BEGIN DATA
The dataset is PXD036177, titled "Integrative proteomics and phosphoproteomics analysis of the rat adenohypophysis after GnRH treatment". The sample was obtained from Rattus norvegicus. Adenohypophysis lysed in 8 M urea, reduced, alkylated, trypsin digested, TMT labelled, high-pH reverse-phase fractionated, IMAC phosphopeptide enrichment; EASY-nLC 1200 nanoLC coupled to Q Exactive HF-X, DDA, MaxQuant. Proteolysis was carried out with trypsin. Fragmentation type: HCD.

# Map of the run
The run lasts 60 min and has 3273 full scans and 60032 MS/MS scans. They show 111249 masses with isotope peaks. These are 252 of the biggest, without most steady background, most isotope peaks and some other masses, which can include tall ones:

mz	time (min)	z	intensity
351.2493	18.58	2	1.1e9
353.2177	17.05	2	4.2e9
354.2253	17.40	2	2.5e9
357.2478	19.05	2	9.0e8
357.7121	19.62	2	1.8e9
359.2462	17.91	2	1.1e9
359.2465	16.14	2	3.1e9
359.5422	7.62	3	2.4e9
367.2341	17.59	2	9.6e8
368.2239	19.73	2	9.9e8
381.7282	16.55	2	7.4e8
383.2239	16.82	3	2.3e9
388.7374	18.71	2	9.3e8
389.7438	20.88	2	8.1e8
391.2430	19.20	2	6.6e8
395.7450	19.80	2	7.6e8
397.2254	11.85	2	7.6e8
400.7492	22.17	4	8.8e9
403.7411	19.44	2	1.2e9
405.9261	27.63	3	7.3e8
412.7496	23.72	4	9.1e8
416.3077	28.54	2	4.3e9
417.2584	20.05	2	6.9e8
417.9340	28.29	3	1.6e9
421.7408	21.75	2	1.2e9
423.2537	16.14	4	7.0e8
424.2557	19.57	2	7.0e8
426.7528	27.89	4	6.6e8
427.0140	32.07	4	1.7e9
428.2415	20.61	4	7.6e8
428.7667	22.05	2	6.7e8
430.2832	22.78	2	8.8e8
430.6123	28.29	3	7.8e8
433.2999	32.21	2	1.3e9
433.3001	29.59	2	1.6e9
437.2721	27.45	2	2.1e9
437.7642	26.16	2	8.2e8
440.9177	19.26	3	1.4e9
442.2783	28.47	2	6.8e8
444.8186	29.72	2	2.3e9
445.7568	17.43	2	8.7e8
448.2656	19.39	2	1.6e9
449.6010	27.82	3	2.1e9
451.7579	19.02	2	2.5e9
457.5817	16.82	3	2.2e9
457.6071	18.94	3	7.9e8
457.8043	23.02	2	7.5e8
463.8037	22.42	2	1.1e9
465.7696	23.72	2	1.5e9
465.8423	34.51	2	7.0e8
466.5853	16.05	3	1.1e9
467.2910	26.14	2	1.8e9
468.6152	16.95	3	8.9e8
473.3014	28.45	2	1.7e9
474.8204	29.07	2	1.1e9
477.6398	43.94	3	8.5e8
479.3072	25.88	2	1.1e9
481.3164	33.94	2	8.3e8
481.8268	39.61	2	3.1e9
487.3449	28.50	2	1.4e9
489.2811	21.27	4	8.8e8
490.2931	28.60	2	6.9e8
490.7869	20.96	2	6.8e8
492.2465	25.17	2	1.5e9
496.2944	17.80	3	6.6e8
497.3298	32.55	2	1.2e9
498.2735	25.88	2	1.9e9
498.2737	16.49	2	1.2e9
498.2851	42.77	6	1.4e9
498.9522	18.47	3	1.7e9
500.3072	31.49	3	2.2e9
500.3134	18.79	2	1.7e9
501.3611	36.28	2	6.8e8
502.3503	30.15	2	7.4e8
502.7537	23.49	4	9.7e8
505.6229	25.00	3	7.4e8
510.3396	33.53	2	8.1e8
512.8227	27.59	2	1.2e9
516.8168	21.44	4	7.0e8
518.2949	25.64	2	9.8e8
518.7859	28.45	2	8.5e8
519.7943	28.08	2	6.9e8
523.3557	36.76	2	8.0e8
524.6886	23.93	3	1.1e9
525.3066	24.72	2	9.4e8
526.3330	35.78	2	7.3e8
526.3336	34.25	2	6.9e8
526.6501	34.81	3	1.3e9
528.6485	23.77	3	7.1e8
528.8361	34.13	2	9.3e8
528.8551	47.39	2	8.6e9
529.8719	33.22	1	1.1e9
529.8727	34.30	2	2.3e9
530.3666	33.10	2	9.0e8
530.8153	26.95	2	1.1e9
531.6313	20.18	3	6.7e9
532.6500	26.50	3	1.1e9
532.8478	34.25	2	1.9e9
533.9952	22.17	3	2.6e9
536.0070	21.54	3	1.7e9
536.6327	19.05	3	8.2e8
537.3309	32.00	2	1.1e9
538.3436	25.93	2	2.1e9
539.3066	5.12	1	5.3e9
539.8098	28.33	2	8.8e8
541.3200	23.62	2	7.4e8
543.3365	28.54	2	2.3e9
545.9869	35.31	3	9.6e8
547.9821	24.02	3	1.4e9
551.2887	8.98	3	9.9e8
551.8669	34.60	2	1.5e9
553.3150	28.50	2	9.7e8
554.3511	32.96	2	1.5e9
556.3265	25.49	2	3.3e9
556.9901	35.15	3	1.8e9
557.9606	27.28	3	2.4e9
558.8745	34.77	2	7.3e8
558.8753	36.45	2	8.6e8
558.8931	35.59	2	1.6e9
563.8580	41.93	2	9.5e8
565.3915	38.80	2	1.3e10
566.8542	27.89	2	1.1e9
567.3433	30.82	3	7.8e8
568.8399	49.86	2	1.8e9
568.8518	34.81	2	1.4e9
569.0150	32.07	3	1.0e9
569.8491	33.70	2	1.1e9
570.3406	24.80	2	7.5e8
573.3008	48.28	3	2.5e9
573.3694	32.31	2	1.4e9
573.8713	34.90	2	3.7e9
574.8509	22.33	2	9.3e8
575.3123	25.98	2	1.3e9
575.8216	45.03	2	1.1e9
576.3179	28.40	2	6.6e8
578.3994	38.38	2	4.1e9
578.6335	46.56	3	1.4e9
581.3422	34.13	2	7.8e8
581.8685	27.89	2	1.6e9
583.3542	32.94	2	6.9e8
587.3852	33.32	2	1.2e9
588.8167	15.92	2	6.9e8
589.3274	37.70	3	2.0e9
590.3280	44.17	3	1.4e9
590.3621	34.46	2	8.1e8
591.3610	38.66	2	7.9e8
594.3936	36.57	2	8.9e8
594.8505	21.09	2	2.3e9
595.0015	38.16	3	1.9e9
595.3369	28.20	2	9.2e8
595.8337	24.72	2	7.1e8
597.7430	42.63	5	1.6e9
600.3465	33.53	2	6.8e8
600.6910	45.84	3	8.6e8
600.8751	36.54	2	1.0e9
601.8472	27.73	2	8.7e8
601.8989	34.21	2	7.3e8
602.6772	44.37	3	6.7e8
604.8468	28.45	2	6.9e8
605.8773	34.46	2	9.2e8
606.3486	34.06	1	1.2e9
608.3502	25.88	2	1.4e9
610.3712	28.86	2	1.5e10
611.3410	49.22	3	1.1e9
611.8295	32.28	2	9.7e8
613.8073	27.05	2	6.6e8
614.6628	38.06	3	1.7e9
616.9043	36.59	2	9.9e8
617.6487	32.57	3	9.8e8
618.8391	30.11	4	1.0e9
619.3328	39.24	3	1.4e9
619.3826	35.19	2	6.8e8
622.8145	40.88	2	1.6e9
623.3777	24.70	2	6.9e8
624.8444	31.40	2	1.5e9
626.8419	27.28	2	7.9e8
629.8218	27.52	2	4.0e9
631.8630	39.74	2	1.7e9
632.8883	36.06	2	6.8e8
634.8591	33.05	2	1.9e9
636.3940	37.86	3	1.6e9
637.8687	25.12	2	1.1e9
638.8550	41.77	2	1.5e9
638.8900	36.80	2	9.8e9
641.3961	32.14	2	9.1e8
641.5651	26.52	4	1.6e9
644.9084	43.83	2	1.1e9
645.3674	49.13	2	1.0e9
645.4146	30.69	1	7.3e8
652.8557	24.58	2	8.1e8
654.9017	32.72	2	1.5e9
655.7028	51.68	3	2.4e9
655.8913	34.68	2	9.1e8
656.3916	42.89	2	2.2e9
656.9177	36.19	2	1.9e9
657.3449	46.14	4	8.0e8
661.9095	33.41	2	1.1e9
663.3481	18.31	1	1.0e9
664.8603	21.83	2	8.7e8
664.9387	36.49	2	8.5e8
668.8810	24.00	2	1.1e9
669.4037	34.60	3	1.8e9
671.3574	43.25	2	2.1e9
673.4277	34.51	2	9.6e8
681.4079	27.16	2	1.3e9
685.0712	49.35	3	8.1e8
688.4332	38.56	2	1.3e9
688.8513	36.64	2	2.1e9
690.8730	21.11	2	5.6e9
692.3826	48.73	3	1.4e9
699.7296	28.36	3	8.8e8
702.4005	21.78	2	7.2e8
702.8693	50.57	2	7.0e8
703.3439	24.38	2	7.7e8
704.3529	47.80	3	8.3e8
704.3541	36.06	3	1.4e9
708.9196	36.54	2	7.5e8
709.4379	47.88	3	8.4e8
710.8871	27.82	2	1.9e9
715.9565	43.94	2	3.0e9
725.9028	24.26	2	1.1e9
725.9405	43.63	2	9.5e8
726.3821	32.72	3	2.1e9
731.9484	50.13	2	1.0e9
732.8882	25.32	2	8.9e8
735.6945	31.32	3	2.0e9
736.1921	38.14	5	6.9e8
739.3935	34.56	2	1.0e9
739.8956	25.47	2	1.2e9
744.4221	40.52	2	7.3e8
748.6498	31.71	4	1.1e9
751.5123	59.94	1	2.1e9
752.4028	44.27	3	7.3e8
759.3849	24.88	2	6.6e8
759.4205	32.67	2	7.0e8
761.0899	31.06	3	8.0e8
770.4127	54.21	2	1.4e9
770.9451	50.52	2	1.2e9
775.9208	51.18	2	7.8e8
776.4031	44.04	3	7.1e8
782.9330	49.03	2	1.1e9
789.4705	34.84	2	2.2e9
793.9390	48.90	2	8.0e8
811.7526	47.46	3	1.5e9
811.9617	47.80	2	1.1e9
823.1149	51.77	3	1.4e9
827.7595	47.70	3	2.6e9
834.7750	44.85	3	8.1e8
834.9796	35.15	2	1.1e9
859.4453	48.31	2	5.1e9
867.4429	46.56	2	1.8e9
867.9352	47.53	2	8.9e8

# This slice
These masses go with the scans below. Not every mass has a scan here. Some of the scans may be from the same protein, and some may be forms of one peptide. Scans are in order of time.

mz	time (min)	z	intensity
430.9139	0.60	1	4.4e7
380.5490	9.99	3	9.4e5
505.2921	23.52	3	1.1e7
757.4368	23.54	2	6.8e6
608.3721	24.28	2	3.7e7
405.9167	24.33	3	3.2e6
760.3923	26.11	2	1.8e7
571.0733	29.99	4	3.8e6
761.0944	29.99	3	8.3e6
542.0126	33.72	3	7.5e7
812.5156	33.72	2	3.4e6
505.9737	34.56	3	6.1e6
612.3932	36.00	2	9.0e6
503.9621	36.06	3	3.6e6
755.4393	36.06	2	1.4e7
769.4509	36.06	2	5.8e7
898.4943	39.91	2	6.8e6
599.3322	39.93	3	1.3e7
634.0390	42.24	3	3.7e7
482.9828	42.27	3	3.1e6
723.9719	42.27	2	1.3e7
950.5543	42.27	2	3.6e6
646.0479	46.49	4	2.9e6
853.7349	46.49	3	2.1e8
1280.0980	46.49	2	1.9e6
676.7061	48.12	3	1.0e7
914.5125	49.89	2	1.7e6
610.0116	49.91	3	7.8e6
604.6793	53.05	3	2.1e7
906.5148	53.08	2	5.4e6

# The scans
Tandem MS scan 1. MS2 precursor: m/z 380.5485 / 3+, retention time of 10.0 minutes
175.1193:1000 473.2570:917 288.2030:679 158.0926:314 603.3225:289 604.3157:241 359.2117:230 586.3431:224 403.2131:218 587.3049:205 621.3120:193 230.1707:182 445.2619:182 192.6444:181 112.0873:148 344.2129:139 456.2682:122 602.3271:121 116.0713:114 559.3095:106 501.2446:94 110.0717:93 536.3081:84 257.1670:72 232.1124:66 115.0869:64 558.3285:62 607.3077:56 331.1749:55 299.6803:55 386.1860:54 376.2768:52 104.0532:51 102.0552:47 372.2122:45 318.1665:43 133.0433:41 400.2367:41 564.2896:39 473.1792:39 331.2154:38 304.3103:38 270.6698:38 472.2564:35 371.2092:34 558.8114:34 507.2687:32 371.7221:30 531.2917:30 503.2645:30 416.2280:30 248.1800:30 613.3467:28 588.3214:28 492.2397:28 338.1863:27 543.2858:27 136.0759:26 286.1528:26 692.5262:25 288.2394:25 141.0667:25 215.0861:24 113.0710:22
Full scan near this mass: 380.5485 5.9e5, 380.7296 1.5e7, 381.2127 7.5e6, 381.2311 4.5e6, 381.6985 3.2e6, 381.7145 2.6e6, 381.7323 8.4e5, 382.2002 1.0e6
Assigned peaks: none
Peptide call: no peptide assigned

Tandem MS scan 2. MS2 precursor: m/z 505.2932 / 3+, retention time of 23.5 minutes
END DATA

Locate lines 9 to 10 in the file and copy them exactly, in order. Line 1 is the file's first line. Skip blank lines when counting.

357.7121	19.62	2	1.8e9
359.2462	17.91	2	1.1e9